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UN: “We are all sons, daughters of Earth”
NewsNotes
September-October 2009

The following article includes excerpts from the address given by Maryknoll Father Miguel D’Escoto, president of the UN General Assembly, at the beginning of the UN Conference on the Financial and Economic Crisis in July 2009. His entire address and concluding remarks are available here.

… It is neither humane nor responsible to build a Noah’s Ark only to save the existing economic system, leaving the vast majority of humanity to their fate and to suffer the negative effects of a system imposed by an irresponsible but powerful minority. We must take decisions that affect us all collectively to the greatest extent possible, including the broad community of life and our common home, Mother Earth …

First of all, we must overcome an oppressive past and forge a hopeful future. It must be acknowledged that the current economic and financial crisis is the end result of an egoistical and irresponsible way of living, producing, consuming and establishing relationships among ourselves and with nature that involved systematic aggression against Earth and its ecosystems and a profound social imbalance, an analytical expression that masked a perverse global social injustice. In my opinion, we have reached the final frontier. We seem to have reached the end of the road travelled thus far, and if we continue along this way, we could arrive at the same destiny which has already befallen the dinosaurs.

… From this perspective, it is essential to seek what the Earth Charter calls “a sustainable way of life.” This implies a shared vision of the values and principles promoting a particular way of inhabiting this world that guarantees the well-being of present and future generations. As great as the danger we all face from the convergence of these various problems is, the opportunity for salvation that the global crisis is helping us or forcing us to discover is even greater.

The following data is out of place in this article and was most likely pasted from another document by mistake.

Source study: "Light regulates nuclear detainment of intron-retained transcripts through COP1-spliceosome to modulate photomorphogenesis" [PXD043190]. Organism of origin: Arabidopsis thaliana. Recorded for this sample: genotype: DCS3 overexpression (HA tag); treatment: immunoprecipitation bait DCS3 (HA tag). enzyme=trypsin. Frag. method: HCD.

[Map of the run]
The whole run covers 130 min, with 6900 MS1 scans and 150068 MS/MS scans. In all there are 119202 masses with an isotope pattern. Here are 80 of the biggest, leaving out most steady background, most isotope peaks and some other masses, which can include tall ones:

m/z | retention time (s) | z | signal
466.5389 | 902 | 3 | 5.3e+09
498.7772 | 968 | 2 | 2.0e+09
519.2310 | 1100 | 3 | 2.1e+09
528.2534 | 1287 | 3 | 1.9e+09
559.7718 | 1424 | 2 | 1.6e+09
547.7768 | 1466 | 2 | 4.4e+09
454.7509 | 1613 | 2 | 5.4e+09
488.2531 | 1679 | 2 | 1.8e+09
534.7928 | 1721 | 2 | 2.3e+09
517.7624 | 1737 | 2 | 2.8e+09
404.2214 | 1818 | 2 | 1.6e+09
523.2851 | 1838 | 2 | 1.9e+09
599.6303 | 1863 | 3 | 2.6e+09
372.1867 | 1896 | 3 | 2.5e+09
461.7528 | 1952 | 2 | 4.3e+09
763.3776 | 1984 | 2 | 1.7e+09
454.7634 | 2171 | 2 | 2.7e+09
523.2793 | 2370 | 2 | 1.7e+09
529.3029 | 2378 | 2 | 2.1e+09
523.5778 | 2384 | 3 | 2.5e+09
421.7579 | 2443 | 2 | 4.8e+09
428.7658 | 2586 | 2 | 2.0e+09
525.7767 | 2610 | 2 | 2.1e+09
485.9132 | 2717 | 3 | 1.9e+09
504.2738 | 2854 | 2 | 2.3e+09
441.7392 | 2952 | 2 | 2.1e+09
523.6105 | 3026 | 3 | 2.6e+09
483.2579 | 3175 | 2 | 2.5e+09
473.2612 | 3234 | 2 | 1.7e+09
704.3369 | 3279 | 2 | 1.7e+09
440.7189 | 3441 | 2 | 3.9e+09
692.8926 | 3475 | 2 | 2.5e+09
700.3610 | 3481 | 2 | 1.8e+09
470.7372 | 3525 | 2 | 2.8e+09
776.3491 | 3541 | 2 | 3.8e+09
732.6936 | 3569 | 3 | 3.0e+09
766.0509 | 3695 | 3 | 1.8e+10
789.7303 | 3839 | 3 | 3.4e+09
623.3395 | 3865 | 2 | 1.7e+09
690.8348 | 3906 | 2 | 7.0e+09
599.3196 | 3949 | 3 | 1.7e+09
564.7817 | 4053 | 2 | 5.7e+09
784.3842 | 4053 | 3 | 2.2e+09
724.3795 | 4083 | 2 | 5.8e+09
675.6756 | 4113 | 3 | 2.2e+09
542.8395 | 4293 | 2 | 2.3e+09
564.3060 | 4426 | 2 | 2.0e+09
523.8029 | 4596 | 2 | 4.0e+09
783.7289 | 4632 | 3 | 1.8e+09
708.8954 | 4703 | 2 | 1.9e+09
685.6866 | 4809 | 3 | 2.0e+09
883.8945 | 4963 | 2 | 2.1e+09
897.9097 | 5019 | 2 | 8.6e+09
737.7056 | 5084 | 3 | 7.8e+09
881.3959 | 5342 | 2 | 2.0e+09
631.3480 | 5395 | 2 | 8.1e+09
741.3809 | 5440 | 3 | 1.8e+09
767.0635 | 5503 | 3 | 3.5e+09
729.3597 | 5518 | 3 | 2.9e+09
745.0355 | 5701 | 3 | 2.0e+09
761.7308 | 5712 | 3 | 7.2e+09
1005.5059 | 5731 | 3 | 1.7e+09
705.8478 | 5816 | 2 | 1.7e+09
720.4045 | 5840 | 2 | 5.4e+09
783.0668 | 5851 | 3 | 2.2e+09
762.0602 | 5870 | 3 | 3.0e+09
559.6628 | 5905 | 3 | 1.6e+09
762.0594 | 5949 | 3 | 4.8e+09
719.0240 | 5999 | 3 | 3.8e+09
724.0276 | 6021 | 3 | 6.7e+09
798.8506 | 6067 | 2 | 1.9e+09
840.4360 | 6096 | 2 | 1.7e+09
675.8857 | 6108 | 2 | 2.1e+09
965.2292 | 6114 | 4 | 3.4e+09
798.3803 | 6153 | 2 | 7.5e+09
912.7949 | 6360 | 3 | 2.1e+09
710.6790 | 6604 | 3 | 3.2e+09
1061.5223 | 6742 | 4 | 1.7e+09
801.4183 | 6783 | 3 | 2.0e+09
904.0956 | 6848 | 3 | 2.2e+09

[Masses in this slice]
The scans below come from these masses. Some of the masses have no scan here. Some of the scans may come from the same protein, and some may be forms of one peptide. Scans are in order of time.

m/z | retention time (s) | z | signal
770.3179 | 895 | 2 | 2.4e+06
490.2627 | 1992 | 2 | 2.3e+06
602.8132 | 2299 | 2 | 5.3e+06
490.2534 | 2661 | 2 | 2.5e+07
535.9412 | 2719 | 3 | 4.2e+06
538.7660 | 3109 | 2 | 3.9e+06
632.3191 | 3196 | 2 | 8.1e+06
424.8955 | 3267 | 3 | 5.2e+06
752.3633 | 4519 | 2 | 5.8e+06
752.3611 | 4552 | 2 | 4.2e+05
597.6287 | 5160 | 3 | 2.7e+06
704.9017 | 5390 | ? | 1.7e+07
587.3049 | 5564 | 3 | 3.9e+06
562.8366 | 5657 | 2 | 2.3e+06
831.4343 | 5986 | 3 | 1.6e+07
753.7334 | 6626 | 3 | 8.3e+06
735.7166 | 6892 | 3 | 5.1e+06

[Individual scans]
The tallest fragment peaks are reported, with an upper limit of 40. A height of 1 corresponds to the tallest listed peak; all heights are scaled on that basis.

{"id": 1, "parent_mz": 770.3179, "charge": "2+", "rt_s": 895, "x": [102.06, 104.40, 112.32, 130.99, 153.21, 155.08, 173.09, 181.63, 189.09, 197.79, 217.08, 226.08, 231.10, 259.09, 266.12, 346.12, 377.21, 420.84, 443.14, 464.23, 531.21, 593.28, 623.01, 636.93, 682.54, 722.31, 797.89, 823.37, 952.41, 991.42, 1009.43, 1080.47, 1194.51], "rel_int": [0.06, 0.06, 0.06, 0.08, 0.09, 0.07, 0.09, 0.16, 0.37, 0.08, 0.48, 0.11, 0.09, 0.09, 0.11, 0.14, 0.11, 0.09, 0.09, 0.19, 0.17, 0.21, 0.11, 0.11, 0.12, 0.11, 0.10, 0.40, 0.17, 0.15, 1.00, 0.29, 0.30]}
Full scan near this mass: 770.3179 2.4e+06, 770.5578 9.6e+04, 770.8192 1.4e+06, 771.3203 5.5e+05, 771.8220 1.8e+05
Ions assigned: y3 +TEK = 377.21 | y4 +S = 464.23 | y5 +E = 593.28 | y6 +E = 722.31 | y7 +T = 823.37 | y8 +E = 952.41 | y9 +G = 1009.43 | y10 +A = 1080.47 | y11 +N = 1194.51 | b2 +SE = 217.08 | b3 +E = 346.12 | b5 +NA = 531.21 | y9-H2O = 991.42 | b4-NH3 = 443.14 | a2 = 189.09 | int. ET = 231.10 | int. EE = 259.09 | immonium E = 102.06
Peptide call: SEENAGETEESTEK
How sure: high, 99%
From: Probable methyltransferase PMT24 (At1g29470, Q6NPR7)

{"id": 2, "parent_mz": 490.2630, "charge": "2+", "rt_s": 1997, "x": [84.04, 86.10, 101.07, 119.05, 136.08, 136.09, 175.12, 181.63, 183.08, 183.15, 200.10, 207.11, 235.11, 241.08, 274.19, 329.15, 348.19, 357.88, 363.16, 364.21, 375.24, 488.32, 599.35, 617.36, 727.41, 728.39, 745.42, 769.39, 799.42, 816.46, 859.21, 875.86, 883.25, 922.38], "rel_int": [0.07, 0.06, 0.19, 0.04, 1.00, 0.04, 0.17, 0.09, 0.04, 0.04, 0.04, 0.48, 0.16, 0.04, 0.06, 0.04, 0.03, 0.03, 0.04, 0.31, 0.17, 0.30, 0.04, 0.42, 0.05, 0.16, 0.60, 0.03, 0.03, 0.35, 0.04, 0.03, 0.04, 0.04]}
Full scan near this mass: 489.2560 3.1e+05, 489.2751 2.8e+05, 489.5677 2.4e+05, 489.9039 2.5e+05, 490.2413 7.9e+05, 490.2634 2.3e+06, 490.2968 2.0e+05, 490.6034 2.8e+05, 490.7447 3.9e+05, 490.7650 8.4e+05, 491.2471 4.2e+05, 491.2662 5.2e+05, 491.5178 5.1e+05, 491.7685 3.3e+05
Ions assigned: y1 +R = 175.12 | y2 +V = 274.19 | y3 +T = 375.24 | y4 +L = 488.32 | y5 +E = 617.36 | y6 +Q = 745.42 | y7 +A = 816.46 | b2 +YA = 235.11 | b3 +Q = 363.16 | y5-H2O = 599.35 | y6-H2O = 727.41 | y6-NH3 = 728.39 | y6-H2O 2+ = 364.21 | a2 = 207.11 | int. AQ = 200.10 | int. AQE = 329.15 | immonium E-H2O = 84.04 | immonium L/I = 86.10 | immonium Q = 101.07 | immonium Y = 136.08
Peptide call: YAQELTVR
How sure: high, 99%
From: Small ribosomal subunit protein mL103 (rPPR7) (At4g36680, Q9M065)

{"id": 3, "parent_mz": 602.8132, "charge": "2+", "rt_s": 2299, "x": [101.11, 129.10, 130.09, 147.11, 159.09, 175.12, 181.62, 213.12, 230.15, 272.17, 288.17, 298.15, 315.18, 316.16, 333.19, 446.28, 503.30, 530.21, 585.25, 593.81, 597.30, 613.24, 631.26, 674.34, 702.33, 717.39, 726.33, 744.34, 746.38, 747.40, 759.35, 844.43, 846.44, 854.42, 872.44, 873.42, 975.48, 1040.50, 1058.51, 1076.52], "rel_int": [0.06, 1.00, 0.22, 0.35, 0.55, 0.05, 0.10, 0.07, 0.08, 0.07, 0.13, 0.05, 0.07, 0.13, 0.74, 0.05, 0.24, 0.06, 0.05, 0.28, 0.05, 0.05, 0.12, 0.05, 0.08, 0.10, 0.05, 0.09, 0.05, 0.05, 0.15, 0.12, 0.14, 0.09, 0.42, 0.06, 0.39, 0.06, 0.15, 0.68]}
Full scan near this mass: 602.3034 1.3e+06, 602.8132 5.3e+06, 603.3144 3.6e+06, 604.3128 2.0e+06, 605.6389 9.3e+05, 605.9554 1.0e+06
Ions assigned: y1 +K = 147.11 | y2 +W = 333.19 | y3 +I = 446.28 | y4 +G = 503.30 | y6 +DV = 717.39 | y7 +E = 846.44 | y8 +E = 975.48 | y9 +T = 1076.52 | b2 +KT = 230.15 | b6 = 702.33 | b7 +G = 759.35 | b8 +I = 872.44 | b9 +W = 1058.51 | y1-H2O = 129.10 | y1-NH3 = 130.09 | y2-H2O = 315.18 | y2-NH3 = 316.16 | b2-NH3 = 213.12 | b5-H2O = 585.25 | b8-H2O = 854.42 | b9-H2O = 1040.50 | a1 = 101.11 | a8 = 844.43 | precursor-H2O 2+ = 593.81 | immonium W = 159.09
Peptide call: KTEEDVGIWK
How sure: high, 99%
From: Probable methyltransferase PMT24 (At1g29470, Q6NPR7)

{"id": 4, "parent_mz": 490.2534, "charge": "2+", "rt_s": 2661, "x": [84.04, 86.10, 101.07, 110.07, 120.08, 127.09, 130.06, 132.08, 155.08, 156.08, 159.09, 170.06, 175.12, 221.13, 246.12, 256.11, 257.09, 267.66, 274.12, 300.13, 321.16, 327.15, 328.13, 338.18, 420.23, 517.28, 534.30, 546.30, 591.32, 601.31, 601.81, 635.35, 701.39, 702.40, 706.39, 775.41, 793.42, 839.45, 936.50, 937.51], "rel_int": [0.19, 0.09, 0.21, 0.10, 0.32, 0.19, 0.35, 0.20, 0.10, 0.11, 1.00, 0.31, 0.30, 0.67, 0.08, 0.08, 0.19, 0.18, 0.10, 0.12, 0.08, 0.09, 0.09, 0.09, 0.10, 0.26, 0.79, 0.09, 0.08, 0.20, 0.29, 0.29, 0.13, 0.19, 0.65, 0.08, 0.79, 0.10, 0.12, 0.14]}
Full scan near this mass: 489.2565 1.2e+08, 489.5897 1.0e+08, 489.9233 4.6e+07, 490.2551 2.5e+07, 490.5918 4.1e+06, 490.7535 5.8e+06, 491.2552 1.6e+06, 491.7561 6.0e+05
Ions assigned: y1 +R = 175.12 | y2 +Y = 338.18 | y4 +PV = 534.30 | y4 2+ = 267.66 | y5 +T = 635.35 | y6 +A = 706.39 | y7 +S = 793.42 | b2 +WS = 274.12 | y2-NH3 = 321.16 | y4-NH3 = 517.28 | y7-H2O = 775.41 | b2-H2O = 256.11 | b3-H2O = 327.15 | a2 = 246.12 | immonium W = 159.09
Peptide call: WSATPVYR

We have built a globalized economy. Now is the time to create globalized policy and ethics based on the many cultural experiences and traditions of our peoples…

The viewpoint that comes to us from the so-called earth sciences, that the Earth is contained within a vast, complex and evolving cosmos, must be incorporated. This Mother Earth, the term approved by the General Assembly this past April 22, is alive. Mother Earth regulates herself, maintaining the subtle equilibrium among the physical, chemical and biological in such a way that life is always favored. She produces a unique community of life from which the community of human life — humanity — emerged, as the aware and intelligent part of the Earth herself.

This contemporary concept agrees with the ancestral vision of humanity and of the native peoples for whom the Earth always was and is venerated as Mother, Magna Mater, Inana, Tonantzín, as the Náhuatl of my country, Nicaragua, call it, or Pacha Mama, as the Aymaras in Bolivia name it.

There is a growing awareness that we are all sons and daughters of Earth and that we belong to her. As President Evo Morales has reminded us many times, she can live without us, but we cannot live without her. …

At this time in history, with the global crisis and for the sake of the common good of the Earth and humanity, we must take collective short- and medium-term action to keep society functioning on the one hand, and to set a foundation for new forms of sustainable living on the other. Five essential elements could give coherence to new initiatives that seek to construct alternatives …:

First: the responsible and sustainable use of limited natural resources. This means moving beyond exploitation and strengthening a relationship of respect and synergy with nature.

Second: putting the economy back in its proper place in society as a whole by abandoning the reductionist vision which had made it the main focus of human coexistence. The economy should respect values but not be a source of values; it should be seen as the activity that lays the foundation for the physical, cultural and spiritual life of all human beings on the planet, while respecting social and environmental norms.

Third: to spread democracy to all social relations and institutions. It should not only be applied and strengthened in the political arena, with a new definition of the State and of international organizations, but also extended to the spheres of economics, culture and the relationship between men and women so that it becomes a universal value and democracy is permanent.

Fourth: to build a minimum ethos on the basis of multicultural exchange and the philosophical and religious traditions of peoples, so that they can participate in defining the common good of humanity and the Earth and in developing new values.